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Well, this has certainly turned out to be a weirder television season than anyone could have expected. Many shows had to shutdown production early and were then forced to end their seasons with finales that were actually one or more episodes away from the previously planned finale episode the showrunners had in mind. But, we're in May now, and as this is the time of year when shows tend to be renewed and cancelled en masse, we're finally getting to our first news of what's sticking around and what's saying goodbye after the 2019-2020 TV season is over. Unfortunately, this means that Pauley Perrette's new sitcom, Broke, along with the shows of some of her CBS cohorts, have now been cancelled.
CBS announced the cancellations today, and, according to The Hollywood Reporter, Broke is joining three other shows on the schedule in making their swan songs at the end of the current TV season. Edie Falco's cop drama Tommy, Patricia Heaton starrer Carol's Second Act, and the Matt LeBlanc family sitcom Man With a Plan will all be joining Broke in that big TV graveyard in the sky.
When Pauley Perrette decided to leave her gig as an original cast member of CBS' hit crime procedural NCIS behind in late 2017, fans were stunned, and didn't know when they'd be able to see one of their favorites on TV again after her last episode aired in May 2018. But, it didn't take long for Perrette to find something that suited her even better than her former role as Abby Sciuto, because she signed on for Broke in March of the following year, with the show premiering just a little over a month ago, on April 2.
Broke followed Pauley Perrette as feisty single mom Jackie, who feels forced to put up with her snobby sister and brother-in-law when they lose all of their money and come knocking on her door for a place to live (along with their loyal assistant / driver / friend) while adjusting to financial ruin. The estranged family then had to deal with class differences, as well as there now being too many folks in a small home, but it would seem that while fans loved Perrette on NCIS, Broke was not enough to their liking.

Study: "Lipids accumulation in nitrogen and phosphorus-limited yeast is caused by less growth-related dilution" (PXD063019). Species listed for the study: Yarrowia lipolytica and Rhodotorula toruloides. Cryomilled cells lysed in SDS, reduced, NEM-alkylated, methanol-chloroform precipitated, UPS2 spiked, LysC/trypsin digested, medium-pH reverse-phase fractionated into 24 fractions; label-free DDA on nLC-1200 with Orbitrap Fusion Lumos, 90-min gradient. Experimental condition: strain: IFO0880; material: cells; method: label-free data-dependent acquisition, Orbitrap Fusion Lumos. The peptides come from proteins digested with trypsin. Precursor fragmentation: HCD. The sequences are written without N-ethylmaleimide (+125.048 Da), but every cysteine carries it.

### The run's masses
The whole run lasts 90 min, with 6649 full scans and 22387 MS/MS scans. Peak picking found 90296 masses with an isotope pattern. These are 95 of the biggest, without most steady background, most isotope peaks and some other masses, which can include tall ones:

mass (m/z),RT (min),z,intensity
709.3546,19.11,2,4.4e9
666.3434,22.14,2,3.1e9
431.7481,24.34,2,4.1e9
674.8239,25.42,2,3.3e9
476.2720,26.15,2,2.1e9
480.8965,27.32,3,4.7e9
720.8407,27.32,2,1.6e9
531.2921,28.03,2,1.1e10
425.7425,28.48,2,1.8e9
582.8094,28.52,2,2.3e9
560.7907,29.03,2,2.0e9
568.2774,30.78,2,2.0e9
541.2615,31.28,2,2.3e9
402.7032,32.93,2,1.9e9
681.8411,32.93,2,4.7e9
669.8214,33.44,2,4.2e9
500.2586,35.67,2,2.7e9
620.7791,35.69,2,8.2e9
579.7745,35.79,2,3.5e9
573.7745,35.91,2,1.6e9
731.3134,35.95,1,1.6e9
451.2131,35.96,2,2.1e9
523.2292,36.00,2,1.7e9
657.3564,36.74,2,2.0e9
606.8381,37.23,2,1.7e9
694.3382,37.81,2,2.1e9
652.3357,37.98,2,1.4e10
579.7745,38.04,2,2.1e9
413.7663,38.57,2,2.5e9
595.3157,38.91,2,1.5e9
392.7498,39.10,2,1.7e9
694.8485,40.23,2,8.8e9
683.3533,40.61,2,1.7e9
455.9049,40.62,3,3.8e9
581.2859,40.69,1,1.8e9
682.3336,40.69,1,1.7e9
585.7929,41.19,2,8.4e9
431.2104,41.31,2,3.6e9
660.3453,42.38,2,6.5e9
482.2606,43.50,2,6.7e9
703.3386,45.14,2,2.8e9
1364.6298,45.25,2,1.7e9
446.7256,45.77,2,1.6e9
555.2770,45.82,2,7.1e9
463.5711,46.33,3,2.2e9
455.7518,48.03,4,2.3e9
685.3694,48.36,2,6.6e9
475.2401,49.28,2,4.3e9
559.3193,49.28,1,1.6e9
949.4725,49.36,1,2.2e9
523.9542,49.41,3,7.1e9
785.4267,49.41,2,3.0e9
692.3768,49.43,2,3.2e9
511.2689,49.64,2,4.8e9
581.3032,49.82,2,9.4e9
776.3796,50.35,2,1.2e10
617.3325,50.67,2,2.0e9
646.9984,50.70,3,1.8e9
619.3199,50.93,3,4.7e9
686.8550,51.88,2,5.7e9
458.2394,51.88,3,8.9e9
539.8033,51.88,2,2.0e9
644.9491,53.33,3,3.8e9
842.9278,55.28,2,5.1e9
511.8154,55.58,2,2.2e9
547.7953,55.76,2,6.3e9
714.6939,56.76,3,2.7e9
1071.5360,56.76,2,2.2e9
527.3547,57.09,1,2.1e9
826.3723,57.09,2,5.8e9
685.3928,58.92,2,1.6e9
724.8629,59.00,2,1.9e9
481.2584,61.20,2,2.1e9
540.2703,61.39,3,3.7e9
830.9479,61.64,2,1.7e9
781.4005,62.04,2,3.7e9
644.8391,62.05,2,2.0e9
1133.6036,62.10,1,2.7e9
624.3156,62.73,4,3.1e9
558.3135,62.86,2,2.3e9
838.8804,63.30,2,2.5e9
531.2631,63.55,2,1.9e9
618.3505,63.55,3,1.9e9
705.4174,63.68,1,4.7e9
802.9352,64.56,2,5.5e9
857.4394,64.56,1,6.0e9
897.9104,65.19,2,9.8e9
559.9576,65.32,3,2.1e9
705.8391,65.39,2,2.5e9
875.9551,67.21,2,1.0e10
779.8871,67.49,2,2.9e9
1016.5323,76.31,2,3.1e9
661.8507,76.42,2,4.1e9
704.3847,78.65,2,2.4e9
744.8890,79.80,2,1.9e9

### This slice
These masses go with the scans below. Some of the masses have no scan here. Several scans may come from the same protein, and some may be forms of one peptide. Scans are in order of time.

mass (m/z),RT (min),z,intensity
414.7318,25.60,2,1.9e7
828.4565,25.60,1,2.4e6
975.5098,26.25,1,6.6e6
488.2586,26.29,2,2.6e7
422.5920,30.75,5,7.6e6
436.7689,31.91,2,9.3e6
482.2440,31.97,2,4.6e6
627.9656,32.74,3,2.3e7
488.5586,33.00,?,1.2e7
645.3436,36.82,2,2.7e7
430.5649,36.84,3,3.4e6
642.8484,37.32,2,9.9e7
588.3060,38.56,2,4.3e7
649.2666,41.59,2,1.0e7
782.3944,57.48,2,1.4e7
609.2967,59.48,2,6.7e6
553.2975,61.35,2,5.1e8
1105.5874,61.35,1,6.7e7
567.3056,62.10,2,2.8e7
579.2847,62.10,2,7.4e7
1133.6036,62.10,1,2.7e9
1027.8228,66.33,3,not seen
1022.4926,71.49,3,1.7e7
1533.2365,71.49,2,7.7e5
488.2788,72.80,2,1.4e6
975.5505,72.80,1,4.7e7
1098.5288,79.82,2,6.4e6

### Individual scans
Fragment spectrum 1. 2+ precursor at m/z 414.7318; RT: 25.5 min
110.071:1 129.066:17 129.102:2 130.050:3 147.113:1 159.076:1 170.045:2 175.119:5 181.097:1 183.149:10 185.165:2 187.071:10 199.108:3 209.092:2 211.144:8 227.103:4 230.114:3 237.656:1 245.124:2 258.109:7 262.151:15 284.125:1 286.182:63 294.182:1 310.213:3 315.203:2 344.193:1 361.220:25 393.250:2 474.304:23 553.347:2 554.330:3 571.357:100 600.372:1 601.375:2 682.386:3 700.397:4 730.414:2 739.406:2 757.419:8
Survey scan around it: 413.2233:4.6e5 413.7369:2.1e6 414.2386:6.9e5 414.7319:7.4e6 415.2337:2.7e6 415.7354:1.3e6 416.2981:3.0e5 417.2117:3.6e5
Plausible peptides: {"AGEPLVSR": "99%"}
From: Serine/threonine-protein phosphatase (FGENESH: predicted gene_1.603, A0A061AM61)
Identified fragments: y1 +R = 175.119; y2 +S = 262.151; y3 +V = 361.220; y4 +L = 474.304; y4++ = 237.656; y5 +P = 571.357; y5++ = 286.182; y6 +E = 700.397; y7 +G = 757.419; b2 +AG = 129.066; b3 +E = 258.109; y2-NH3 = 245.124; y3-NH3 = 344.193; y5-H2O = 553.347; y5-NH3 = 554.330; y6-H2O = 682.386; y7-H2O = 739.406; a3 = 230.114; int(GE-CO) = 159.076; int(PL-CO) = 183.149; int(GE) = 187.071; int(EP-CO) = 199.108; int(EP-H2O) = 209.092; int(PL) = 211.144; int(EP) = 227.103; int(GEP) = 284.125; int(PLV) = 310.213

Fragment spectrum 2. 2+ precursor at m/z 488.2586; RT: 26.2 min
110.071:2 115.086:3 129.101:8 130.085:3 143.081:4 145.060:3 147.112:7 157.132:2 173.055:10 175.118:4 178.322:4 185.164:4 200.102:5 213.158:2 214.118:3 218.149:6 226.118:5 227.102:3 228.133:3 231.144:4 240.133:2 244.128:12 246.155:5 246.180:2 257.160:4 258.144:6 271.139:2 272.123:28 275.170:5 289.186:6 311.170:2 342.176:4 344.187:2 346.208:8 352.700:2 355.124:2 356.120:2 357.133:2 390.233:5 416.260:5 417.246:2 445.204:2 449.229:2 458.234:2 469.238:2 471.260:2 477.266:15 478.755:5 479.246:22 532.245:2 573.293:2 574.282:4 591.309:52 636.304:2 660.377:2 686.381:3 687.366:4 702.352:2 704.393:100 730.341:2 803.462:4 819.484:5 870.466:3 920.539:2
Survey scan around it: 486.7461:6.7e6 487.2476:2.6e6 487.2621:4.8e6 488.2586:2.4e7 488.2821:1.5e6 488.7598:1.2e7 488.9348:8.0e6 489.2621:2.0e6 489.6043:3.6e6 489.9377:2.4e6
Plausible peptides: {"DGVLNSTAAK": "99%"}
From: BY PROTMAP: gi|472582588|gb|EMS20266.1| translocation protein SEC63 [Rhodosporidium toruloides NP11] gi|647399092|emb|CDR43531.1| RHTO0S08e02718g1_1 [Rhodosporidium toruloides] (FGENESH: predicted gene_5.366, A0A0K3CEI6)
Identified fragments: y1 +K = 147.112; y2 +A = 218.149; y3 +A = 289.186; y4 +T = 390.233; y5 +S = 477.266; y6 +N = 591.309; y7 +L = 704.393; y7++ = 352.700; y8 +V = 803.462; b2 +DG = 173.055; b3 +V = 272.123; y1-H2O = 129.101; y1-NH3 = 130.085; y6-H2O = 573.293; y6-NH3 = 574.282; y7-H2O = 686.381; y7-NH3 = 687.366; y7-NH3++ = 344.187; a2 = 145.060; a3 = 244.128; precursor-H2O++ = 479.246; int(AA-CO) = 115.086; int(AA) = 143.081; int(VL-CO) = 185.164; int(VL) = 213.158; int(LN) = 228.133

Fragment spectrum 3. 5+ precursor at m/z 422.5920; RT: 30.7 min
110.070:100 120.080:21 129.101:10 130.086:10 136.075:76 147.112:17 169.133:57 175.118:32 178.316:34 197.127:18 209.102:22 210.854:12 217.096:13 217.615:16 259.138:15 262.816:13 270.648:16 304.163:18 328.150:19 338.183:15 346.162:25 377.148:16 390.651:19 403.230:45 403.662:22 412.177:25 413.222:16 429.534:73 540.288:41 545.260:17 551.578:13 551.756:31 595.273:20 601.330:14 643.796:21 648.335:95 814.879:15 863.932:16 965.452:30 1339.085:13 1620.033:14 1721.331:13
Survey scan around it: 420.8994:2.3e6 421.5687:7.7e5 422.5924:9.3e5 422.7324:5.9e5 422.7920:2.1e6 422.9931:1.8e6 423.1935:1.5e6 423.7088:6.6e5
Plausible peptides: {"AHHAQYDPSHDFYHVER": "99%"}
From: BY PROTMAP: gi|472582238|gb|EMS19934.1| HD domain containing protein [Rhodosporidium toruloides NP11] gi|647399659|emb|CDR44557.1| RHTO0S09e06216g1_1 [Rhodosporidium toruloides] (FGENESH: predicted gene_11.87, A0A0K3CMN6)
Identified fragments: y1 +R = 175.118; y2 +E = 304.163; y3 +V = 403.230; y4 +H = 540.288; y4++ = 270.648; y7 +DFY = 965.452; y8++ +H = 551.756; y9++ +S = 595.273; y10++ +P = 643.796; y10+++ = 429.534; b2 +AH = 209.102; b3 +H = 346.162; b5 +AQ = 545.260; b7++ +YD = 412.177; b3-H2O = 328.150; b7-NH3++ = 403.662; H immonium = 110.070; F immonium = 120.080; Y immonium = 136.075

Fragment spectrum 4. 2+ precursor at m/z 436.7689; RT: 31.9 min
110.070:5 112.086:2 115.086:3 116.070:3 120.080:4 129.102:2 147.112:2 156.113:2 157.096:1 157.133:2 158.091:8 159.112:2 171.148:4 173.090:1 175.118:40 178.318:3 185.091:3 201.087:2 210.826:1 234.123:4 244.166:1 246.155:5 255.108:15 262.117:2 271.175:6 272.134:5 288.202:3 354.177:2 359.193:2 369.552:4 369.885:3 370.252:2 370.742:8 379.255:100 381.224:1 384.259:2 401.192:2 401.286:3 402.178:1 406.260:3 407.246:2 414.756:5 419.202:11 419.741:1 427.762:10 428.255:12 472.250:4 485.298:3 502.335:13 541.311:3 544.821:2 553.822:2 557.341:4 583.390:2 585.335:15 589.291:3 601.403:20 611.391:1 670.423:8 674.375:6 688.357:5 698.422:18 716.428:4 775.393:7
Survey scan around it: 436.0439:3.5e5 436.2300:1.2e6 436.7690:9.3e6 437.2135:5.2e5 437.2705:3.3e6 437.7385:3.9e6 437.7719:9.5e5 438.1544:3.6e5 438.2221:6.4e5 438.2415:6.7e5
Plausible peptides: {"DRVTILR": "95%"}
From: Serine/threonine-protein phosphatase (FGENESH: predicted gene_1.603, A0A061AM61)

Man With A Plan
As one of the stars of possibly the biggest sitcom of the '90s through mid-'00s, Matt LeBlanc could have probably easily retired after he finished his run on Friends. While he tried to keep that magic going with Joey, he hit another comedy stride playing an outrageous version of himself on Showtime's Episodes, and then decided to head back to network sitcoms with Man With a Plan in the fall of 2016. While reviews for the show were lackluster, it's clear that fans enjoyed seeing LeBlanc back in a sitcom, which led to Man With a Plan being the longest-running show in this batch of cancellations.
Man With a Plan saw Matt LeBlanc's character take on additional parenting duties for his three children when his wife returned to work after being a full-time parent for 13 years. It's clear that the show connected with audiences for a time, as it just returned for Season 4 at the beginning of April. But, Man With a Plan was never a big hit for CBS, and the ratings fall that began in the second season continued into Season 3, and wasn't able to rebound to the relative highs of Season 1 after it's recent debut.
Tommy saw Sopranos alum Edie Falco return to TV after another long run on a very different, but still prestigious show: Nurse Jackie. Fans were, once again, excited to hear that Falco would be coming back to television, this time on network TV as the first female Chief of Police in Los Angeles on Tommy. The drama debuted in early February to average views, with most saying that Falco was the real key to any success the show might see.
Ratings for Tommy were likely a lot lower than the ones CBS was hoping to see for a police procedural starring an actor as beloved as Edie Falco, so while the weekly numbers were never a complete disaster, clearly the network felt that the hour it had devoted to Tommy would be better served elsewhere.
Carol's Second Act
Just like Edie Falco, Patricia Heaton had come off of two major hits by the time she landed on CBS with Carol's Second Act. Known for her runs on long-time sitcom favorites Everybody Loves Raymond and The Middle, she headed back to the network that helped raise her profile for a new comedy.
Carol's Second Act saw Patricia Heaton's Carol try for her dream job as a doctor after raising a family, getting divorced and leaving her career as a teacher in her 50s. The series made its debut in September, and while it was a consistent performer for CBS, its ratings and total viewer averages were down 25 and 17 percent, respectively, from what the Murphy Brown revival did in the same timeslot in the previous season. That, added with some behind the scenes issues, probably led to the network deciding to give it the boot.
While these cancellations are certainly tough blows for the fans of each series, CBS did renew 15 scripted shows, which now join Young Sheldon, Evil and Mom in getting to shine for another year.